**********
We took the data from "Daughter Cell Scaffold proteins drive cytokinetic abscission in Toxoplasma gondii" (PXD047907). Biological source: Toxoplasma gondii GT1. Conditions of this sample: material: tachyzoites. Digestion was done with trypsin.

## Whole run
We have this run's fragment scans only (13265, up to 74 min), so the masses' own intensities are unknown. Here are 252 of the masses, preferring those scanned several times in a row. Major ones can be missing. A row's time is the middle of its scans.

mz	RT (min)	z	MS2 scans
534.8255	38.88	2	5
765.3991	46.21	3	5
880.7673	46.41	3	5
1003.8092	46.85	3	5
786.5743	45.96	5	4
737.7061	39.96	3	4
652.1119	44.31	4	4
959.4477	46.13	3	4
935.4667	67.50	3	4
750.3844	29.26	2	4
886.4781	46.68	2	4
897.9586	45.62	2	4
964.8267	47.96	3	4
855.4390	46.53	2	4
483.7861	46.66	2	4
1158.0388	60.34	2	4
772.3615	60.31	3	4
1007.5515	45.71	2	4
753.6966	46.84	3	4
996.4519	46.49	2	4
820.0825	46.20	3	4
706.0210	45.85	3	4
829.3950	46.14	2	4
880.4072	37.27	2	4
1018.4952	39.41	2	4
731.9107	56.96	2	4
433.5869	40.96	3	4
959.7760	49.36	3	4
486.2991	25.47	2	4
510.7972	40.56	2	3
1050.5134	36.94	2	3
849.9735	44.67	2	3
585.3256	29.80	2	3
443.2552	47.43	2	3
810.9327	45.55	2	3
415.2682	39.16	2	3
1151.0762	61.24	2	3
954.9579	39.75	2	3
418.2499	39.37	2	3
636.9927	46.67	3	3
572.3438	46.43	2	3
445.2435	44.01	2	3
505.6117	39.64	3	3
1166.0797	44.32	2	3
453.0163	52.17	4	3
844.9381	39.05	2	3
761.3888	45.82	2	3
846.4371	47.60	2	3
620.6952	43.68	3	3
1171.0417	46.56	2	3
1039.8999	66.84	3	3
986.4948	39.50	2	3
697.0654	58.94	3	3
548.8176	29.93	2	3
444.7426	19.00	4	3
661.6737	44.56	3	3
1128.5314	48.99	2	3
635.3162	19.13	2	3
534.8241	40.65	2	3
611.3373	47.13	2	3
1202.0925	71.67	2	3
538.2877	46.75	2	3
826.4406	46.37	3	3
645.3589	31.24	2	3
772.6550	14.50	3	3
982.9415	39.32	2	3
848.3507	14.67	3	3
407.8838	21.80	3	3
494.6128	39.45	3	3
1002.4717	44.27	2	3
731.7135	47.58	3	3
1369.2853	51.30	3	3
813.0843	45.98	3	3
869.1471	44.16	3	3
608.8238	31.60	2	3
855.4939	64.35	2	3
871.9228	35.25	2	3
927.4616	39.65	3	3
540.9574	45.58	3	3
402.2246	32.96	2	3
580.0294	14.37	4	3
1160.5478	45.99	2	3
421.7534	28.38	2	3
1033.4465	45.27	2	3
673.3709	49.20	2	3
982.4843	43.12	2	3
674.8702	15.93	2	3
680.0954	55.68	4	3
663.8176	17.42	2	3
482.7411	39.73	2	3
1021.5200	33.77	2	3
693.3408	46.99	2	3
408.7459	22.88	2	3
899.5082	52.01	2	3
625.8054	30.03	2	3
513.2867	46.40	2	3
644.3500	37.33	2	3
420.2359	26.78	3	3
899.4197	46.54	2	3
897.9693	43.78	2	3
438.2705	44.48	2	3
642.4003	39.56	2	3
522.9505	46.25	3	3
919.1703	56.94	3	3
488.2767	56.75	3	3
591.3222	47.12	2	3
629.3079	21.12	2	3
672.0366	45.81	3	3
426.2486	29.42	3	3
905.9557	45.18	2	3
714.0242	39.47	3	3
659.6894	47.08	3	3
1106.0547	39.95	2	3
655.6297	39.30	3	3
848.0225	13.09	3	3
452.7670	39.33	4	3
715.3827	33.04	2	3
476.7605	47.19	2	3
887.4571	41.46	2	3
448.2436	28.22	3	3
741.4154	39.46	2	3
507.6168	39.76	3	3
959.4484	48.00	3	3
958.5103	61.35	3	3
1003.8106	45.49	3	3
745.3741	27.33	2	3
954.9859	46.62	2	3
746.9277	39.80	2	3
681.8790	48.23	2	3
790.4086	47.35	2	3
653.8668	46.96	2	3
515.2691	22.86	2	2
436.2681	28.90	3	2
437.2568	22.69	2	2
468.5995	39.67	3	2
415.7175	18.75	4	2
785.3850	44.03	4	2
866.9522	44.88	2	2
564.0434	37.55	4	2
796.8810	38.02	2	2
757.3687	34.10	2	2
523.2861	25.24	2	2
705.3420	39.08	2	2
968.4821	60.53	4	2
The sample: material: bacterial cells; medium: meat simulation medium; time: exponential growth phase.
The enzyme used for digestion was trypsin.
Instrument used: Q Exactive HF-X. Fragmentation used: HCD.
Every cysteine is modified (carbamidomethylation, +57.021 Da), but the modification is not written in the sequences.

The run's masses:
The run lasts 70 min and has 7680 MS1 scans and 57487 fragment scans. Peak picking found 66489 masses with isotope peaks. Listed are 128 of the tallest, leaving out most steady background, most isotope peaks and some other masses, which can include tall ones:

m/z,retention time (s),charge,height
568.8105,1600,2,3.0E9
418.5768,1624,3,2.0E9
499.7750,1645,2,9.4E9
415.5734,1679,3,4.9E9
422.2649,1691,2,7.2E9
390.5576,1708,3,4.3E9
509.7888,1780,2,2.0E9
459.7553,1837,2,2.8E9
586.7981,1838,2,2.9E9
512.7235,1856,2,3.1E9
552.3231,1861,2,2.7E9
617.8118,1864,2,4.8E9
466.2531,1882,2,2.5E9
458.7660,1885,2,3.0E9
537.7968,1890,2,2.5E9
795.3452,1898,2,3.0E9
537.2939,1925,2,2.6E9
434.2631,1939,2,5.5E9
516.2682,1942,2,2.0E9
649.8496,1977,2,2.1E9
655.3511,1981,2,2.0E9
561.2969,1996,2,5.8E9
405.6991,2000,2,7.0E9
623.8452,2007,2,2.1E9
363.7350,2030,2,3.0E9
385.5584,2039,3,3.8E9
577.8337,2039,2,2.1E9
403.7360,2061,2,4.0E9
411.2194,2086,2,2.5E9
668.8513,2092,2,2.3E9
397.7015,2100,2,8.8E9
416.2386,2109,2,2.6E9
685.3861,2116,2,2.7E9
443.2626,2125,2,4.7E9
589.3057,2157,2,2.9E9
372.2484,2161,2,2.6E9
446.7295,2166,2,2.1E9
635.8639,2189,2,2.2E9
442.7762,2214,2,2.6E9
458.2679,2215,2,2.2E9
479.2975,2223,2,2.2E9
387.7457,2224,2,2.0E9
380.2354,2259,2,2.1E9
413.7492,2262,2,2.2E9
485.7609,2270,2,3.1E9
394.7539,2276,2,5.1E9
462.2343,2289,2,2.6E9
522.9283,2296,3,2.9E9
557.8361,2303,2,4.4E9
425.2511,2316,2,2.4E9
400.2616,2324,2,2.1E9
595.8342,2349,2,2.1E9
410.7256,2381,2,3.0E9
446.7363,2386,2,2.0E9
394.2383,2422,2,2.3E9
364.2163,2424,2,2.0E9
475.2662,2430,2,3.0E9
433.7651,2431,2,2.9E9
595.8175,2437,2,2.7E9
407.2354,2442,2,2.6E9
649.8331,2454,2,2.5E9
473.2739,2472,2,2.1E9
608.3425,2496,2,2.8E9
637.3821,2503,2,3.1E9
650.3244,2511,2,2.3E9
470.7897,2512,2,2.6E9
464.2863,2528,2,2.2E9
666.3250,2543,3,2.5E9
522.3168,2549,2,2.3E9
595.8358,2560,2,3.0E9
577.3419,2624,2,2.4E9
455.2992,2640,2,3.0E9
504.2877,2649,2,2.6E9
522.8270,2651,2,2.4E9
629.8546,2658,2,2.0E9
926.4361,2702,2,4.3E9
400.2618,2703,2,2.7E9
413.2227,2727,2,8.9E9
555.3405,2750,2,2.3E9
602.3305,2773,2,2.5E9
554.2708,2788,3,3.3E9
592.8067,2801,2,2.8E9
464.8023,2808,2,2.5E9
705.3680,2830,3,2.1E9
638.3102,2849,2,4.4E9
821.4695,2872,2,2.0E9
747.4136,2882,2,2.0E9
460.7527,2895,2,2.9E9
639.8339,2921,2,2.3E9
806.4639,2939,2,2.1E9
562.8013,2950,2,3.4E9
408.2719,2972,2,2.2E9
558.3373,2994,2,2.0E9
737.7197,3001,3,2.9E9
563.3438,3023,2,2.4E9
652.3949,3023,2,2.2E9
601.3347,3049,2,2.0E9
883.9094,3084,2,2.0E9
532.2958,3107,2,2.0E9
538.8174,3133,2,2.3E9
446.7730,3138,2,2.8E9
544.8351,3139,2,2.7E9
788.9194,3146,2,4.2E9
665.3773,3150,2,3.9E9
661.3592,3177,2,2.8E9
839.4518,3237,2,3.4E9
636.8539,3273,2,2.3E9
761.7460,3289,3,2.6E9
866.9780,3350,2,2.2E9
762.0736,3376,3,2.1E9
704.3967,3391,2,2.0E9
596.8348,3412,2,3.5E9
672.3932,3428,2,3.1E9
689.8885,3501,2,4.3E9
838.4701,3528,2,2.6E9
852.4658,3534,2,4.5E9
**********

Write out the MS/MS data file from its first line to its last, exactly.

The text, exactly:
We took the data from "Daughter Cell Scaffold proteins drive cytokinetic abscission in Toxoplasma gondii" (PXD047907). Biological source: Toxoplasma gondii GT1. Conditions of this sample: material: tachyzoites. Digestion was done with trypsin.

## Whole run
We have this run's fragment scans only (13265, up to 74 min), so the masses' own intensities are unknown. Here are 252 of the masses, preferring those scanned several times in a row. Major ones can be missing. A row's time is the middle of its scans.

mz	RT (min)	z	MS2 scans
534.8255	38.88	2	5
765.3991	46.21	3	5
880.7673	46.41	3	5
1003.8092	46.85	3	5
786.5743	45.96	5	4
737.7061	39.96	3	4
652.1119	44.31	4	4
959.4477	46.13	3	4
935.4667	67.50	3	4
750.3844	29.26	2	4
886.4781	46.68	2	4
897.9586	45.62	2	4
964.8267	47.96	3	4
855.4390	46.53	2	4
483.7861	46.66	2	4
1158.0388	60.34	2	4
772.3615	60.31	3	4
1007.5515	45.71	2	4
753.6966	46.84	3	4
996.4519	46.49	2	4
820.0825	46.20	3	4
706.0210	45.85	3	4
829.3950	46.14	2	4
880.4072	37.27	2	4
1018.4952	39.41	2	4
731.9107	56.96	2	4
433.5869	40.96	3	4
959.7760	49.36	3	4
486.2991	25.47	2	4
510.7972	40.56	2	3
1050.5134	36.94	2	3
849.9735	44.67	2	3
585.3256	29.80	2	3
443.2552	47.43	2	3
810.9327	45.55	2	3
415.2682	39.16	2	3
1151.0762	61.24	2	3
954.9579	39.75	2	3
418.2499	39.37	2	3
636.9927	46.67	3	3
572.3438	46.43	2	3
445.2435	44.01	2	3
505.6117	39.64	3	3
1166.0797	44.32	2	3
453.0163	52.17	4	3
844.9381	39.05	2	3
761.3888	45.82	2	3
846.4371	47.60	2	3
620.6952	43.68	3	3
1171.0417	46.56	2	3
1039.8999	66.84	3	3
986.4948	39.50	2	3
697.0654	58.94	3	3
548.8176	29.93	2	3
444.7426	19.00	4	3
661.6737	44.56	3	3
1128.5314	48.99	2	3
635.3162	19.13	2	3
534.8241	40.65	2	3
611.3373	47.13	2	3
1202.0925	71.67	2	3
538.2877	46.75	2	3
826.4406	46.37	3	3
645.3589	31.24	2	3
772.6550	14.50	3	3
982.9415	39.32	2	3
848.3507	14.67	3	3
407.8838	21.80	3	3
494.6128	39.45	3	3
1002.4717	44.27	2	3
731.7135	47.58	3	3
1369.2853	51.30	3	3
813.0843	45.98	3	3
869.1471	44.16	3	3
608.8238	31.60	2	3
855.4939	64.35	2	3
871.9228	35.25	2	3
927.4616	39.65	3	3
540.9574	45.58	3	3
402.2246	32.96	2	3
580.0294	14.37	4	3
1160.5478	45.99	2	3
421.7534	28.38	2	3
1033.4465	45.27	2	3
673.3709	49.20	2	3
982.4843	43.12	2	3
674.8702	15.93	2	3
680.0954	55.68	4	3
663.8176	17.42	2	3
482.7411	39.73	2	3
1021.5200	33.77	2	3
693.3408	46.99	2	3
408.7459	22.88	2	3
899.5082	52.01	2	3
625.8054	30.03	2	3
513.2867	46.40	2	3
644.3500	37.33	2	3
420.2359	26.78	3	3
899.4197	46.54	2	3
897.9693	43.78	2	3
438.2705	44.48	2	3
642.4003	39.56	2	3
522.9505	46.25	3	3
919.1703	56.94	3	3
488.2767	56.75	3	3
591.3222	47.12	2	3
629.3079	21.12	2	3
672.0366	45.81	3	3
426.2486	29.42	3	3
905.9557	45.18	2	3
714.0242	39.47	3	3
659.6894	47.08	3	3
1106.0547	39.95	2	3
655.6297	39.30	3	3
848.0225	13.09	3	3
452.7670	39.33	4	3
715.3827	33.04	2	3
476.7605	47.19	2	3
887.4571	41.46	2	3
448.2436	28.22	3	3
741.4154	39.46	2	3
507.6168	39.76	3	3
959.4484	48.00	3	3
958.5103	61.35	3	3
1003.8106	45.49	3	3
745.3741	27.33	2	3
954.9859	46.62	2	3
746.9277	39.80	2	3
681.8790	48.23	2	3
790.4086	47.35	2	3
653.8668	46.96	2	3
515.2691	22.86	2	2
436.2681	28.90	3	2
437.2568	22.69	2	2
468.5995	39.67	3	2
415.7175	18.75	4	2
785.3850	44.03	4	2
866.9522	44.88	2	2
564.0434	37.55	4	2
796.8810	38.02	2	2
757.3687	34.10	2	2
523.2861	25.24	2	2
705.3420	39.08	2	2
968.4821	60.53	4	2
The sample: material: bacterial cells; medium: meat simulation medium; time: exponential growth phase.
The enzyme used for digestion was trypsin.
Instrument used: Q Exactive HF-X. Fragmentation used: HCD.
Every cysteine is modified (carbamidomethylation, +57.021 Da), but the modification is not written in the sequences.

The run's masses:
The run lasts 70 min and has 7680 MS1 scans and 57487 fragment scans. Peak picking found 66489 masses with isotope peaks. Listed are 128 of the tallest, leaving out most steady background, most isotope peaks and some other masses, which can include tall ones:

m/z,retention time (s),charge,height
568.8105,1600,2,3.0E9
418.5768,1624,3,2.0E9
499.7750,1645,2,9.4E9
415.5734,1679,3,4.9E9
422.2649,1691,2,7.2E9
390.5576,1708,3,4.3E9
509.7888,1780,2,2.0E9
459.7553,1837,2,2.8E9
586.7981,1838,2,2.9E9
512.7235,1856,2,3.1E9
552.3231,1861,2,2.7E9
617.8118,1864,2,4.8E9
466.2531,1882,2,2.5E9
458.7660,1885,2,3.0E9
537.7968,1890,2,2.5E9
795.3452,1898,2,3.0E9
537.2939,1925,2,2.6E9
434.2631,1939,2,5.5E9
516.2682,1942,2,2.0E9
649.8496,1977,2,2.1E9
655.3511,1981,2,2.0E9
561.2969,1996,2,5.8E9
405.6991,2000,2,7.0E9
623.8452,2007,2,2.1E9
363.7350,2030,2,3.0E9
385.5584,2039,3,3.8E9
577.8337,2039,2,2.1E9
403.7360,2061,2,4.0E9
411.2194,2086,2,2.5E9
668.8513,2092,2,2.3E9
397.7015,2100,2,8.8E9
416.2386,2109,2,2.6E9
685.3861,2116,2,2.7E9
443.2626,2125,2,4.7E9
589.3057,2157,2,2.9E9
372.2484,2161,2,2.6E9
446.7295,2166,2,2.1E9
635.8639,2189,2,2.2E9
442.7762,2214,2,2.6E9
458.2679,2215,2,2.2E9
479.2975,2223,2,2.2E9
387.7457,2224,2,2.0E9
380.2354,2259,2,2.1E9
413.7492,2262,2,2.2E9
485.7609,2270,2,3.1E9
394.7539,2276,2,5.1E9
462.2343,2289,2,2.6E9
522.9283,2296,3,2.9E9
557.8361,2303,2,4.4E9
425.2511,2316,2,2.4E9
400.2616,2324,2,2.1E9
595.8342,2349,2,2.1E9
410.7256,2381,2,3.0E9
446.7363,2386,2,2.0E9
394.2383,2422,2,2.3E9
364.2163,2424,2,2.0E9
475.2662,2430,2,3.0E9
433.7651,2431,2,2.9E9
595.8175,2437,2,2.7E9
407.2354,2442,2,2.6E9
649.8331,2454,2,2.5E9
473.2739,2472,2,2.1E9
608.3425,2496,2,2.8E9
637.3821,2503,2,3.1E9
650.3244,2511,2,2.3E9
470.7897,2512,2,2.6E9
464.2863,2528,2,2.2E9
666.3250,2543,3,2.5E9
522.3168,2549,2,2.3E9
595.8358,2560,2,3.0E9
577.3419,2624,2,2.4E9
455.2992,2640,2,3.0E9
504.2877,2649,2,2.6E9
522.8270,2651,2,2.4E9
629.8546,2658,2,2.0E9
926.4361,2702,2,4.3E9
400.2618,2703,2,2.7E9
413.2227,2727,2,8.9E9
555.3405,2750,2,2.3E9
602.3305,2773,2,2.5E9
554.2708,2788,3,3.3E9
592.8067,2801,2,2.8E9
464.8023,2808,2,2.5E9
705.3680,2830,3,2.1E9
638.3102,2849,2,4.4E9
821.4695,2872,2,2.0E9
747.4136,2882,2,2.0E9
460.7527,2895,2,2.9E9
639.8339,2921,2,2.3E9
806.4639,2939,2,2.1E9
562.8013,2950,2,3.4E9
408.2719,2972,2,2.2E9
558.3373,2994,2,2.0E9
737.7197,3001,3,2.9E9
563.3438,3023,2,2.4E9
652.3949,3023,2,2.2E9
601.3347,3049,2,2.0E9
883.9094,3084,2,2.0E9
532.2958,3107,2,2.0E9
538.8174,3133,2,2.3E9
446.7730,3138,2,2.8E9
544.8351,3139,2,2.7E9
788.9194,3146,2,4.2E9
665.3773,3150,2,3.9E9
661.3592,3177,2,2.8E9
839.4518,3237,2,3.4E9
636.8539,3273,2,2.3E9
761.7460,3289,3,2.6E9
866.9780,3350,2,2.2E9
762.0736,3376,3,2.1E9
704.3967,3391,2,2.0E9
596.8348,3412,2,3.5E9
672.3932,3428,2,3.1E9
689.8885,3501,2,4.3E9
838.4701,3528,2,2.6E9
852.4658,3534,2,4.5E9